June 21, 2011
New 3-D computer models improve building design and construction
In the shell of a new building, a construction foreman studies a three-dimensional model of the structure on an iPad, then tells two workers where to install a 16-foot pipe.
They position the pipe in the wrong place.
“No,” he says, “look here.”
They study the model and reposition the pipe.
Later, a surveyor measures the pipe with a laser, and plugs the information into the computer model to verify correct placement.
A recent report shows that building information modeling is challenging and changing the construction industry, including the ways mechanical contractors organize teams and technology.
“Its making design and construction much more precise and efficient,” said Carrie Sturts Dossick, an associate professor in construction management at the University of Washington. She is also executive director of the Pacific Northwest Center for Construction Research and Education, which issued the report.
Such modeling allows architects, engineers and construction professionals to shape a project, associate data and then use the data throughout construction.
Comparing mechanical, electrical and plumbing contractors in western Washington to their peers around the country, Dossick and her team found that Washington contractors are adopting such modeling more aggressively.
The report identifies four trends in building information modeling:
- There is an increasingly important role for technologists on project teams. Construction increasingly uses a distributed network of models, and information flows quickly, so management must be technologically savvy. For example, the mechanical, electrical and plumbing coordinator must be able to consolidate models so teams can evaluate clashes between systems.
- Mobile computing technologies link field to office. More and more projects use building information modeling for field installations. Surveying systems, for instance, can project coordinates from models into physical space for quicker, more accurate layout of materials. These same survey tools also verify installation.
- The line between design and construction is blurring. Building information modeling makes problems more explicit earlier in the project. Designers and builders can explore what-if scenarios.
- Building information modeling expands prefabrication possibilities. For many mechanical contractors, building sites of the future will be for assembly and installation only. Tight links between design and manufacturing will also shorten installation time. Mechanical contractors are becoming leaders in prefabrication, and can establish best practices for both their trades and others.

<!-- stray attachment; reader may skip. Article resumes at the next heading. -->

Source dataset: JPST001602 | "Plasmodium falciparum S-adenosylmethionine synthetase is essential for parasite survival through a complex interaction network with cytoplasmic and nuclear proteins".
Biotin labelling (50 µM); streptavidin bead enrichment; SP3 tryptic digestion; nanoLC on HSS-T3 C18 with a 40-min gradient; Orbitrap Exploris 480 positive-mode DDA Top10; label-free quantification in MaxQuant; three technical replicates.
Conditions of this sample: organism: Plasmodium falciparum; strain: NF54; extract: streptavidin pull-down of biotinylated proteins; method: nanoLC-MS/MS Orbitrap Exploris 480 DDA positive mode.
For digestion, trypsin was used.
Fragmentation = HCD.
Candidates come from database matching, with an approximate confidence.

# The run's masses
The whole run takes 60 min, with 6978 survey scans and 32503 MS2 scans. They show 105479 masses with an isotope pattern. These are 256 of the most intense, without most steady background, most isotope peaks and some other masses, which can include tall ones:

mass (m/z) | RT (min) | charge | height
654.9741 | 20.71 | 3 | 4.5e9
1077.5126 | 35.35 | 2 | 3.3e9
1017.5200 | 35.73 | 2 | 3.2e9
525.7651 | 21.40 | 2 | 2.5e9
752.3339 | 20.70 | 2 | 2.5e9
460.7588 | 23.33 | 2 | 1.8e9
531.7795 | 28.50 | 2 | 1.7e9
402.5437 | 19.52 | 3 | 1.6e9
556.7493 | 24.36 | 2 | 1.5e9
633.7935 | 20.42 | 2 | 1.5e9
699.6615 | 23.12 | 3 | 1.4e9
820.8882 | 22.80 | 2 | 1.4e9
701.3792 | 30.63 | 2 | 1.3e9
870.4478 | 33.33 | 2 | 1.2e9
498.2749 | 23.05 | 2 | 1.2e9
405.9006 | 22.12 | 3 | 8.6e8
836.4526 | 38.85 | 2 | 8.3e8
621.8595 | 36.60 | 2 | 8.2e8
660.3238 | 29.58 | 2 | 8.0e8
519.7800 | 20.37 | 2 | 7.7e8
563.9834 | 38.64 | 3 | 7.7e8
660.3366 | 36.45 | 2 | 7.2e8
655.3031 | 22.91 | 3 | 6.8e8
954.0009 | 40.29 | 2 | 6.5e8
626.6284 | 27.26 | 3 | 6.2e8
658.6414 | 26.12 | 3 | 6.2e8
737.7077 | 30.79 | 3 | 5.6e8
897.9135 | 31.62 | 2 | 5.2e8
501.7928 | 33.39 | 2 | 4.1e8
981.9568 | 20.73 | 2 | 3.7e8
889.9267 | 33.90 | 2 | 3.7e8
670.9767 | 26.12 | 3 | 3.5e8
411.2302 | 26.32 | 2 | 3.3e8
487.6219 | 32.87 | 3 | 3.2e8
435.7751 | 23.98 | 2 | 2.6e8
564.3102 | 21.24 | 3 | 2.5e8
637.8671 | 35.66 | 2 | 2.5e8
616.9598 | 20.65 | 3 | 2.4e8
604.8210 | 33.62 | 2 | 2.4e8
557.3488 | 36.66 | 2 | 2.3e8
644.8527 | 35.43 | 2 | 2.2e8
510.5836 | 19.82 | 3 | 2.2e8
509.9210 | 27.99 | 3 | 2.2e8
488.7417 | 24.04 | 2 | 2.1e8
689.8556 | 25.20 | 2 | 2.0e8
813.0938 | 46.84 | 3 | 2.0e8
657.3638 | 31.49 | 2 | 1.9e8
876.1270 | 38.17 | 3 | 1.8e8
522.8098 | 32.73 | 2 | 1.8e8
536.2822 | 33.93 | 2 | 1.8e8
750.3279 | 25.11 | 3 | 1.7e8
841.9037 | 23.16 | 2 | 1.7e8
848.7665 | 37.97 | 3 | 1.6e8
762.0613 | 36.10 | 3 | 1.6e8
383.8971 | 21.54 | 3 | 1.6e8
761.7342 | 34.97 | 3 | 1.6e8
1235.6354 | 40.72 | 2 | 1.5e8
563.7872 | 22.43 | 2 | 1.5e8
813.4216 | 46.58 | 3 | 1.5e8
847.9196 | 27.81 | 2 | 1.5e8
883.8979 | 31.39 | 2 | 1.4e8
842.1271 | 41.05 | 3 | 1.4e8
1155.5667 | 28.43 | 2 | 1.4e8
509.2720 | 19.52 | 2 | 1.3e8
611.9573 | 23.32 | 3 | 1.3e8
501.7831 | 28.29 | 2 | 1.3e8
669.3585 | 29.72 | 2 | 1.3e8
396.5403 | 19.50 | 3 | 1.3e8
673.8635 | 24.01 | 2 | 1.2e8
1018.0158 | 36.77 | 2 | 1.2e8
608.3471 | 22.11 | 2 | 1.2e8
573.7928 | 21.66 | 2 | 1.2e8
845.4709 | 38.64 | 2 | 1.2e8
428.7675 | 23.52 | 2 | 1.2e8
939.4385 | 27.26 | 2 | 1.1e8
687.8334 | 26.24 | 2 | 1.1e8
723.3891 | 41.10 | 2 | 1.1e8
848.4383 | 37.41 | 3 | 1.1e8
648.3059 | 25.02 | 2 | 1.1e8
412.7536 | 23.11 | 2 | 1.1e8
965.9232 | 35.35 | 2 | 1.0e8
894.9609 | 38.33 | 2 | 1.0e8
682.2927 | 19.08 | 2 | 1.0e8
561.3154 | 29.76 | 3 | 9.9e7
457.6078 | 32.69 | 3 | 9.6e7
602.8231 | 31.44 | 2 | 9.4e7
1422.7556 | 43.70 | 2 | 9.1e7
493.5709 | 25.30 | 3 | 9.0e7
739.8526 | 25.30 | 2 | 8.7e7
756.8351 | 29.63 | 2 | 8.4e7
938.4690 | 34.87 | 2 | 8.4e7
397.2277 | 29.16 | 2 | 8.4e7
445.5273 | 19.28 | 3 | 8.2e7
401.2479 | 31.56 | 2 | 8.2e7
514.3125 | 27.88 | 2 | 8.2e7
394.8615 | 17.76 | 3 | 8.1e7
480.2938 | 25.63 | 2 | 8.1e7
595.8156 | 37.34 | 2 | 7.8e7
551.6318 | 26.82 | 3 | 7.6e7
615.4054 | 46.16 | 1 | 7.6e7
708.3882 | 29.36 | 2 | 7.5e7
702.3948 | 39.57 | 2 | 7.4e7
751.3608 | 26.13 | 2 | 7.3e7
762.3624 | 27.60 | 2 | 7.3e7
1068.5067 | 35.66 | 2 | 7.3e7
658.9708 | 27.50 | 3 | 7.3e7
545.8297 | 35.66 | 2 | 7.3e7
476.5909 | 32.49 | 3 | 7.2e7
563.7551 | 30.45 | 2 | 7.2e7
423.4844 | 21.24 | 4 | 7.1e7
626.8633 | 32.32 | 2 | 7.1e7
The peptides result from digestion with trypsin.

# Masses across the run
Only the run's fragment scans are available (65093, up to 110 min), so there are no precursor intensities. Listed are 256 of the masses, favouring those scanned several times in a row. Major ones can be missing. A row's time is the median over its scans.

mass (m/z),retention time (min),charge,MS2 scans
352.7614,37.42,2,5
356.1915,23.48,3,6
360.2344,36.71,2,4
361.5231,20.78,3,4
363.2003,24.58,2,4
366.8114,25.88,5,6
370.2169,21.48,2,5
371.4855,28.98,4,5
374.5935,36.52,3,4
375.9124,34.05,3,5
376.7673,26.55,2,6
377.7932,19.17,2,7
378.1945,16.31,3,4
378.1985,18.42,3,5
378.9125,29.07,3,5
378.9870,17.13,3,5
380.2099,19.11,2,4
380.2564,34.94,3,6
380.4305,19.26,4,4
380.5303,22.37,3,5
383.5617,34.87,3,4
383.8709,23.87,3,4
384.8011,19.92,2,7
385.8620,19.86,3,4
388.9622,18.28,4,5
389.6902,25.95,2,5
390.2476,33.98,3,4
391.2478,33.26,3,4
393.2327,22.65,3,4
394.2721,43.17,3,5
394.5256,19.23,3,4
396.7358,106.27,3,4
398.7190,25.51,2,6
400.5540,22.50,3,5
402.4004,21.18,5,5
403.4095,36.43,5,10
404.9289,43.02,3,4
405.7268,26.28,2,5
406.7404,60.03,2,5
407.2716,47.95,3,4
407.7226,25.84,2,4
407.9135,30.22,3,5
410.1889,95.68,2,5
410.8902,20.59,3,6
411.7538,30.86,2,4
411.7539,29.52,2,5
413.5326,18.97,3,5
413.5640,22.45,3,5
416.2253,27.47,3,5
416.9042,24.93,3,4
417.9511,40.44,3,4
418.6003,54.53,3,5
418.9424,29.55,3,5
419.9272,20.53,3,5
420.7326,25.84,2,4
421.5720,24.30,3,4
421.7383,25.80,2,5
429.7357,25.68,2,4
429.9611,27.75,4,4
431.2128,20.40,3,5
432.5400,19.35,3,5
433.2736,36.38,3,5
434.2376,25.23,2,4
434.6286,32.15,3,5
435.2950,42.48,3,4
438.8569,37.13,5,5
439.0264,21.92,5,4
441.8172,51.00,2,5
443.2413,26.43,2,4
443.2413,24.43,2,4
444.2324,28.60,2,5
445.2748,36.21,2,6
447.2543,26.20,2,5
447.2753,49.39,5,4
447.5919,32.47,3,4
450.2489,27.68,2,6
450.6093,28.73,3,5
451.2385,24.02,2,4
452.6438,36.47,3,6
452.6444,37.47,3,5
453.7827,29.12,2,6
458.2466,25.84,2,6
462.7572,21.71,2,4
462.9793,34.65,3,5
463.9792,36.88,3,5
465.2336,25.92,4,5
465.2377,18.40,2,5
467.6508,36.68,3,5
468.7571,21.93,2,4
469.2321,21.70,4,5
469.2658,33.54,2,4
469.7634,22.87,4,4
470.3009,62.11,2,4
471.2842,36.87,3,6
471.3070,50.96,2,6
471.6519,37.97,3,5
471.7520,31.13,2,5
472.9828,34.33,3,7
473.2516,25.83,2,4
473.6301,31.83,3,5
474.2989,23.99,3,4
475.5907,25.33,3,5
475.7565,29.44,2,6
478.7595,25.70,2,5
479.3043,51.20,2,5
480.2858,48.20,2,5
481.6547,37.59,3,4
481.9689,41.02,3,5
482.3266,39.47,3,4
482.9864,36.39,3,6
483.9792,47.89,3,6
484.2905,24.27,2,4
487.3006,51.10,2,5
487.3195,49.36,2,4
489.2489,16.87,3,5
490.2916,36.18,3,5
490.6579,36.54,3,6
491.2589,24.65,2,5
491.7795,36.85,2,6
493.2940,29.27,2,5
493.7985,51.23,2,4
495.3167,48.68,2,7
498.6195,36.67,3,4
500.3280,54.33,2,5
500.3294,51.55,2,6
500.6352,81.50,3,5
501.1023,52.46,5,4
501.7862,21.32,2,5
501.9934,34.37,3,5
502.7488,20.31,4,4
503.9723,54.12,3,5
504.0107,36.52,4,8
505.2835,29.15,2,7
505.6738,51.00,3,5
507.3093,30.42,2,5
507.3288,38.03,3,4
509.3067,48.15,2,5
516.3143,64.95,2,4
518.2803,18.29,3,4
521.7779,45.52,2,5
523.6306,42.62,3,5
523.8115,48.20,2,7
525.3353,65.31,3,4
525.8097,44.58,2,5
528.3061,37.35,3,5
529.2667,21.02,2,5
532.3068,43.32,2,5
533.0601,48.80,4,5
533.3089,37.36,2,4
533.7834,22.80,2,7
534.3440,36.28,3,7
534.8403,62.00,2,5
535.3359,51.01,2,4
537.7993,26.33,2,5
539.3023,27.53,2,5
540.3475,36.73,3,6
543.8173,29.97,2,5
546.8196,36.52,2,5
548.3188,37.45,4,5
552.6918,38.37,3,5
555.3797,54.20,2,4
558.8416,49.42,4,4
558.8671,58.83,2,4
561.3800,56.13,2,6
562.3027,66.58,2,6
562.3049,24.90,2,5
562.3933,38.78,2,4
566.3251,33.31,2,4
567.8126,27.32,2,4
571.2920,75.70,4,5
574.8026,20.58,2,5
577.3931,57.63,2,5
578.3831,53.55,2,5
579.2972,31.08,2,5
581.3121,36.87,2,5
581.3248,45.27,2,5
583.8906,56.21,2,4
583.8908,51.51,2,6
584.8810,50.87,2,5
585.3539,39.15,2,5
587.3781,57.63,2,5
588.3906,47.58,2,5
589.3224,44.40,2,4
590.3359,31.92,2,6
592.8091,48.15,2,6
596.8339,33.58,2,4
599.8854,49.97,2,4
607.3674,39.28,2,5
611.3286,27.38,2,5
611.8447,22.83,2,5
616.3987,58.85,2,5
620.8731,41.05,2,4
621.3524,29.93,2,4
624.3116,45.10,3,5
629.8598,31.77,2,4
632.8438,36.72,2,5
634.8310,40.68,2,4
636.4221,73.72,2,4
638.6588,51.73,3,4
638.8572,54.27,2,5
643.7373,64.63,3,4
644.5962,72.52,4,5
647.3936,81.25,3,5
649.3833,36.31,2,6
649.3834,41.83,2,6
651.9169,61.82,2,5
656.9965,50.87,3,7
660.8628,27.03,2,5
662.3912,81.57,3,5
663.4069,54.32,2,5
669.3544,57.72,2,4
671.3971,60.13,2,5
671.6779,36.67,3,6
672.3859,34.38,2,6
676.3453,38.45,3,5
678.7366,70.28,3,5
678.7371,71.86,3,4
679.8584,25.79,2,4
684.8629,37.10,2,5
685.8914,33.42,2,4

Based on analysis, the UW researchers recommend:
- Strengthening teams. Understanding conflicting obligations of mechanical, electrical and plumbing contractors is the key to making building information modeling projects work.
- Cultivating technology leaders. Mechanical contractors who use building information models must cultivate personnel willing to lead.
- Planning for multiple building information models. Separate designs for architecture/engineering and construction will continue but be linked. At least in the short term, managers will be in charge of consolidating models.
- Designing environments, not programs. Social and organizational aspects of building information modeling are critical. Managers will have to decide how to support collaboration.
- Quantifying current practices. Mechanical contractors should call attention to big changes that building information modeling is causing. The building industry needs metrics to track building information modeling and its impact on contractors, as such metrics are conspicuously absent from national dialogue. If mechanical contractors who are using building information modeling gather quantitative data, it could be used to describe how such modeling is affecting labor and project management.
- Remembering that technology is an opportunity for change. The report found that some teams worked in conventional ways, conducting clash-detection meetings and producing two-dimensional shop drawings for review and installation, while other teams had switched to the tactics that make building information modeling work best. The industry can use the new technologies in old ways, or it can take the opportunity to work in new ways.
The research was funded by the Mechanical Contractors Association of Western Washington, and is a part of a larger research initiative funded by the National Science Foundation, the UW Department of Communication, the UW College of Built Environments and the colleges Deans Development Fund.
For more information, contact Dossick at 206-221-4894 (o) or 206-491-3623 (cell) or firstname.lastname@example.org .